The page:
Flame retardant chemicals are used extensively in everyday products such as upholstered furniture, mattresses, electronics, appliances, wires and cables, child car seats, carpets, and insulation. These chemicals are released into house dust and then ingested through inhalation or hand-to-mouth contact. Flame retardants have been linked to several adverse health effects such as hormonal disruption, lowered IQ in children, and cancer. A 2011 peer-reviewed study in Fire Safety Science also proved that chemical flame retardants in the home have no established fire safety benefit. [10] 

Fragrance Chemicals  

Over 3,000 ingredients can hide behind the word “fragrance” on a product label, including chemicals that have been scientifically proven to be harmful to human health. [11] Fragrance chemicals typically fall under the designation of VOCs or SVOCs listed above. Manufacturers are not required to disclose these ingredients under “trade secret” protections by the International Fragrance Association, and these ingredients are not safety tested by any governmental agency because the fragrance industry regulates itself. [12]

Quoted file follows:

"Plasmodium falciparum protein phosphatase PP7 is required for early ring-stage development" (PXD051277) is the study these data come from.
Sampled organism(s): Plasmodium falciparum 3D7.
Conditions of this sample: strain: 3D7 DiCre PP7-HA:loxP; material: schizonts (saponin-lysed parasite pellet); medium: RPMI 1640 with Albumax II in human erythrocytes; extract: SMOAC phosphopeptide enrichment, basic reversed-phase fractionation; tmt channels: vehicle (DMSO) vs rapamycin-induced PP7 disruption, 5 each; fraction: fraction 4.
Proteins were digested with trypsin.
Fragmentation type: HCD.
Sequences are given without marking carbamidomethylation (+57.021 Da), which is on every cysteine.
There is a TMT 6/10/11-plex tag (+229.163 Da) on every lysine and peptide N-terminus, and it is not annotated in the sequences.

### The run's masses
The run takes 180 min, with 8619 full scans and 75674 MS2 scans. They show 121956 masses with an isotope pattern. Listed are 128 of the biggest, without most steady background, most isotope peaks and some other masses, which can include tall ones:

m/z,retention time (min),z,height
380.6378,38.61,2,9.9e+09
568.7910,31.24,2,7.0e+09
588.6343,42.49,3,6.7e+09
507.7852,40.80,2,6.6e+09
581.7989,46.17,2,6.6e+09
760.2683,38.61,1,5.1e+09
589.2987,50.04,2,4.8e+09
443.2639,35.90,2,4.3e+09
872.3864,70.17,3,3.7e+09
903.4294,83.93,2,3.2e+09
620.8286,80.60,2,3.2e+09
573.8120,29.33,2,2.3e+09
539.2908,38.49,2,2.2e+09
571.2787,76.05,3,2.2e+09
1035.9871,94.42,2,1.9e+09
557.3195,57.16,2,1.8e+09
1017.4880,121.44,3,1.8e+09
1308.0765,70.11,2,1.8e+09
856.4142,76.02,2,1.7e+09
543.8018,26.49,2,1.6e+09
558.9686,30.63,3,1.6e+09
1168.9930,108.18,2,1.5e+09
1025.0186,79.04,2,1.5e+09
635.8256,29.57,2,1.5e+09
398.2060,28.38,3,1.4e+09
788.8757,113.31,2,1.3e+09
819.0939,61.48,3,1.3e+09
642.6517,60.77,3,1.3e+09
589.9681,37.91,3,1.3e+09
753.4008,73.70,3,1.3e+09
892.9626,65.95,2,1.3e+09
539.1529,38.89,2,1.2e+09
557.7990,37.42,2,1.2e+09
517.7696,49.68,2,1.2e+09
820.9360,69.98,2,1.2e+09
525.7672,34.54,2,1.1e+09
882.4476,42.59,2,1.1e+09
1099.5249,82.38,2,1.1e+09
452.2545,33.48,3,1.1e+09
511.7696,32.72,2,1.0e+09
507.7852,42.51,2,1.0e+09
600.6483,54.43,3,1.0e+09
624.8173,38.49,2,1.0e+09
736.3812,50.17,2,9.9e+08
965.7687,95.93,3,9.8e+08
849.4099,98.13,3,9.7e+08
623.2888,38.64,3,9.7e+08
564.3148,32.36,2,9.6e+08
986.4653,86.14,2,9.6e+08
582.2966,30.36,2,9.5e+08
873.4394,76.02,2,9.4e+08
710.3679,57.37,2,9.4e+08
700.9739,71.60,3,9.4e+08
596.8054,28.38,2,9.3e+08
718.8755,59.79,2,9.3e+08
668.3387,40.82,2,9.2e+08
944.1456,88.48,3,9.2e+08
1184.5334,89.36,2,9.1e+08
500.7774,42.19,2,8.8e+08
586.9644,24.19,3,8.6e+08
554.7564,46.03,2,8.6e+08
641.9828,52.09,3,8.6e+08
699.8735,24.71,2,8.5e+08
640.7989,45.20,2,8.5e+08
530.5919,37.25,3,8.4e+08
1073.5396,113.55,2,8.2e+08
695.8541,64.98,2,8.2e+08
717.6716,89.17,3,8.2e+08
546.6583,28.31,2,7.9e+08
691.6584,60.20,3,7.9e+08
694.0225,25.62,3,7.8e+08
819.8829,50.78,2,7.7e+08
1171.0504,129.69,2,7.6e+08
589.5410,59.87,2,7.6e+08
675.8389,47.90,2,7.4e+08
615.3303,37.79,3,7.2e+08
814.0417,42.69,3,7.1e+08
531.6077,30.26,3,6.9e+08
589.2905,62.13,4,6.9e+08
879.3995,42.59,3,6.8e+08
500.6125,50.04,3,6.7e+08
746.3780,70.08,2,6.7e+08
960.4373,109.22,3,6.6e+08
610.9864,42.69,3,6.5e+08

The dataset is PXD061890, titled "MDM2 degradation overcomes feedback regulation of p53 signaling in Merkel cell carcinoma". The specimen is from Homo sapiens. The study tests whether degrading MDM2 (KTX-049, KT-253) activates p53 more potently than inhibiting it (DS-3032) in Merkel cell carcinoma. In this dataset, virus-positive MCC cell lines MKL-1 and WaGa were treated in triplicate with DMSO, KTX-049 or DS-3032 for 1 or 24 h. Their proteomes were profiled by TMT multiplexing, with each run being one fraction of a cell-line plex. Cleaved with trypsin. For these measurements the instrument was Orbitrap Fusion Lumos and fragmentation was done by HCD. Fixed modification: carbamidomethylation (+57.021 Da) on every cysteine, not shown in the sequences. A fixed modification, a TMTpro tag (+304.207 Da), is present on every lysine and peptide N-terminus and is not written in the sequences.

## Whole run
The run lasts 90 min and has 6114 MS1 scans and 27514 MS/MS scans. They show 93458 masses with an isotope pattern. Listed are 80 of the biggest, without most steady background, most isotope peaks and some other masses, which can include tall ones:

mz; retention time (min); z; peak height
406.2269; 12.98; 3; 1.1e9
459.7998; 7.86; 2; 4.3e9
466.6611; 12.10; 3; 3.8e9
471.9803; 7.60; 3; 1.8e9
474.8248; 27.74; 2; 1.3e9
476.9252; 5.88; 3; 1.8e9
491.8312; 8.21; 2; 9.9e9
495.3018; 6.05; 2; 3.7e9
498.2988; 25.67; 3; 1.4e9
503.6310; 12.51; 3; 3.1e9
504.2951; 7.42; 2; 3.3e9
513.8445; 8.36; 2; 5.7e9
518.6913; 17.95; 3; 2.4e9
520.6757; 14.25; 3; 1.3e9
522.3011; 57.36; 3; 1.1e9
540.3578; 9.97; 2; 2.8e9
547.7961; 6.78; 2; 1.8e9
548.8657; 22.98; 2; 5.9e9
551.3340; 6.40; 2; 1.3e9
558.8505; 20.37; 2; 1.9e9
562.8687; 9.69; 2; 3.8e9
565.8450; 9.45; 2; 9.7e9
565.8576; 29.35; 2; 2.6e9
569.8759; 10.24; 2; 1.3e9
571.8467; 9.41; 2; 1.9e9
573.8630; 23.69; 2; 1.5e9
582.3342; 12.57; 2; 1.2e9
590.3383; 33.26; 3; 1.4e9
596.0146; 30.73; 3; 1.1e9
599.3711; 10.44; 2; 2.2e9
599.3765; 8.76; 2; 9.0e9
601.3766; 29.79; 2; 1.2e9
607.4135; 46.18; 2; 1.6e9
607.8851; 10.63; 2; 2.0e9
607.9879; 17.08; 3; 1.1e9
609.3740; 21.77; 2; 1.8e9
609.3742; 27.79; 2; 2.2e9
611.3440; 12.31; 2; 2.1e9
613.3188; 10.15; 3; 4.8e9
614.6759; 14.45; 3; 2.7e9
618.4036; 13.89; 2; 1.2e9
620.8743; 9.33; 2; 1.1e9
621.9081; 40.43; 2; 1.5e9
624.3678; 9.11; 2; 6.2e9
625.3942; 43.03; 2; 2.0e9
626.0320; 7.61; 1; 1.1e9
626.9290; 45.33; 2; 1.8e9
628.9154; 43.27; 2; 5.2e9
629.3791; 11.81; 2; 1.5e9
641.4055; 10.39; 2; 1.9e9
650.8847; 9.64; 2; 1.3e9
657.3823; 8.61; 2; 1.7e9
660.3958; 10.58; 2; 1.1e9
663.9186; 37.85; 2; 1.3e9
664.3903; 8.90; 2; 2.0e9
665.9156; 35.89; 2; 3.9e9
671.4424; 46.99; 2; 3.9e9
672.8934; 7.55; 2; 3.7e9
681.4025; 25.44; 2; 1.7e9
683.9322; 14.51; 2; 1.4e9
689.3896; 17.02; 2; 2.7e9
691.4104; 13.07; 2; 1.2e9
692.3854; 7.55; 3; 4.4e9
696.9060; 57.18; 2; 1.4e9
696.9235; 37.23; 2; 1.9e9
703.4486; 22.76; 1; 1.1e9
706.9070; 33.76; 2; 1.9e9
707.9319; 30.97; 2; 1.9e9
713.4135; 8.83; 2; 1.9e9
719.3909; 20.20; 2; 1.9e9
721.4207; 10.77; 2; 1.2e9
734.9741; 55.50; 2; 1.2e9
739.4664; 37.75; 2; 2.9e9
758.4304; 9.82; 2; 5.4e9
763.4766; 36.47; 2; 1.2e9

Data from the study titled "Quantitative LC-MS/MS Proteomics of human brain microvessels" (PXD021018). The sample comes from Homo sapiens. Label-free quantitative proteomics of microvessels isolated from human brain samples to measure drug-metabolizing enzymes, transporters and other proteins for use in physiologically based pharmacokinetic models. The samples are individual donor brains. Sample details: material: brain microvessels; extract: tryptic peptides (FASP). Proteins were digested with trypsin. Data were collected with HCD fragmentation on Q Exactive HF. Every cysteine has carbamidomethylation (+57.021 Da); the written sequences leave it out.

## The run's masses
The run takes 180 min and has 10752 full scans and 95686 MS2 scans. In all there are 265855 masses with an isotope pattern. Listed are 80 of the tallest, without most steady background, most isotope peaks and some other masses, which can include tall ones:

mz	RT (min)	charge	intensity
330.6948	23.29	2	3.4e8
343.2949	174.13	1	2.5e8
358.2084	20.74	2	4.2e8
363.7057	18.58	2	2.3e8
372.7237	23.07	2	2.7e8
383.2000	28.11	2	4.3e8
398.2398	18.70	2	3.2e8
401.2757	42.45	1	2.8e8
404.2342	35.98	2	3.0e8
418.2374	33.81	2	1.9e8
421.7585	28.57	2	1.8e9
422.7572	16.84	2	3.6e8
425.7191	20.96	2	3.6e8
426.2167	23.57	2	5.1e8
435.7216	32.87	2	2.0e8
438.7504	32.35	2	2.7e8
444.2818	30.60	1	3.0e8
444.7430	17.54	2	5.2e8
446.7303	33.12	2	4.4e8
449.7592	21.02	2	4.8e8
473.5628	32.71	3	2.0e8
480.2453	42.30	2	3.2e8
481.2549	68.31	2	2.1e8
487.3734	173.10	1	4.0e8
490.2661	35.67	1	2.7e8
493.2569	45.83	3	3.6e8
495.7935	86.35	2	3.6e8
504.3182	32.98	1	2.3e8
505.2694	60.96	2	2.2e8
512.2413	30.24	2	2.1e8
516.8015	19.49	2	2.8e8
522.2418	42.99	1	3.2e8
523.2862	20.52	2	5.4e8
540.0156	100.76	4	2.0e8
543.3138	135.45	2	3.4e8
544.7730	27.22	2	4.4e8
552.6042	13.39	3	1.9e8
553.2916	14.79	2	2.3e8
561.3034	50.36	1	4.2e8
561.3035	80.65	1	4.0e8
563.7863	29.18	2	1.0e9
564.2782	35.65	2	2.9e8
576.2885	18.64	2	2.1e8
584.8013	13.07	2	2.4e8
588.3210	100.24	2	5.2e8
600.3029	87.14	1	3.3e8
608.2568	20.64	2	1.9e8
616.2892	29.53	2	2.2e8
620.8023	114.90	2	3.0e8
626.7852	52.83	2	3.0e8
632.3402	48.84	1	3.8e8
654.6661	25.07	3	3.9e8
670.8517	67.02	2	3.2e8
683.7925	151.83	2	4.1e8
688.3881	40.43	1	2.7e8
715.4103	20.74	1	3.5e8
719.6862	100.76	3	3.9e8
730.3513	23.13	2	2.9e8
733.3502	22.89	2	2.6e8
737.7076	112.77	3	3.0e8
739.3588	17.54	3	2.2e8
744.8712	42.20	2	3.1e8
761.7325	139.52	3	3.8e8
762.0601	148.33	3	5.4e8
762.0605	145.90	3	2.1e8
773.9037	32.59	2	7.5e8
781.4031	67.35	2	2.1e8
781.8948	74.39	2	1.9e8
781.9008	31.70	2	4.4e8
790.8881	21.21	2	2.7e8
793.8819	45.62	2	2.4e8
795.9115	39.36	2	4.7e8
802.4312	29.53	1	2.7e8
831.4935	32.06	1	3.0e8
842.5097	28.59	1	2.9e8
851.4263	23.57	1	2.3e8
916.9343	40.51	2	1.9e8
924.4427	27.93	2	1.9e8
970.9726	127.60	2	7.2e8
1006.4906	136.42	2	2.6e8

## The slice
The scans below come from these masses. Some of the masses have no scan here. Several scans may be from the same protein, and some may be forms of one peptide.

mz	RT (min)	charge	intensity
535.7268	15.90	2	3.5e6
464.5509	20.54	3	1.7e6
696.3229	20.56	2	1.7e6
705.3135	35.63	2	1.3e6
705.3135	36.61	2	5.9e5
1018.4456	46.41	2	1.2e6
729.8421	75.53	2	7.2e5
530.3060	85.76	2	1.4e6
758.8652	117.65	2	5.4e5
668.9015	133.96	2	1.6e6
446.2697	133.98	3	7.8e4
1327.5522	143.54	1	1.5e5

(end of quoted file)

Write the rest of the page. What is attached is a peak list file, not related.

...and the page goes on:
Air fresheners, incense, candles, reed diffusers, laundry detergent, fabric softener, cleaning products, cosmetics, and personal care products can all be vectors for bringing fragrance chemicals indoors. Phthalates, which help scents last longer, are one of the main chemicals of concern. They were found in 86% of air fresheners tested by the Natural Resources Defense Council, including products that were marketed as “all-natural” or “unscented.” [13]  

Phthalates have been linked to cancer, hormonal disruption such as early puberty and infertility, human reproductive and developmental toxicity, birth defects, respiratory problems, genital malformations, allergies, asthma, and even premature death. [14] Children and unborn babies are especially sensitive to the effects of phthalates. [15] 

Carbon Monoxide  

Carbon monoxide is a colorless, odorless, tasteless gas that is fatal in high concentrations. It can accumulate indoors from leaking chimneys and furnaces, back-drafting furnaces, wood stoves and fireplaces, gas stoves, gas water heaters, unvented kerosene and gas space heaters, gasoline-powered generators, vehicle exhaust from attached garages, and tobacco smoke. [16]  

It is vital to have a carbon monoxide detector on each level of any home with a gas-powered appliance, a wood stove or fireplace, or an attached garage. Place the alarm near sleeping areas and make sure it is loud enough to wake you. [17] A carbon monoxide alarm is different than a smoke alarm, but there are some alarms that can detect both smoke and carbon monoxide separately—so check the label carefully.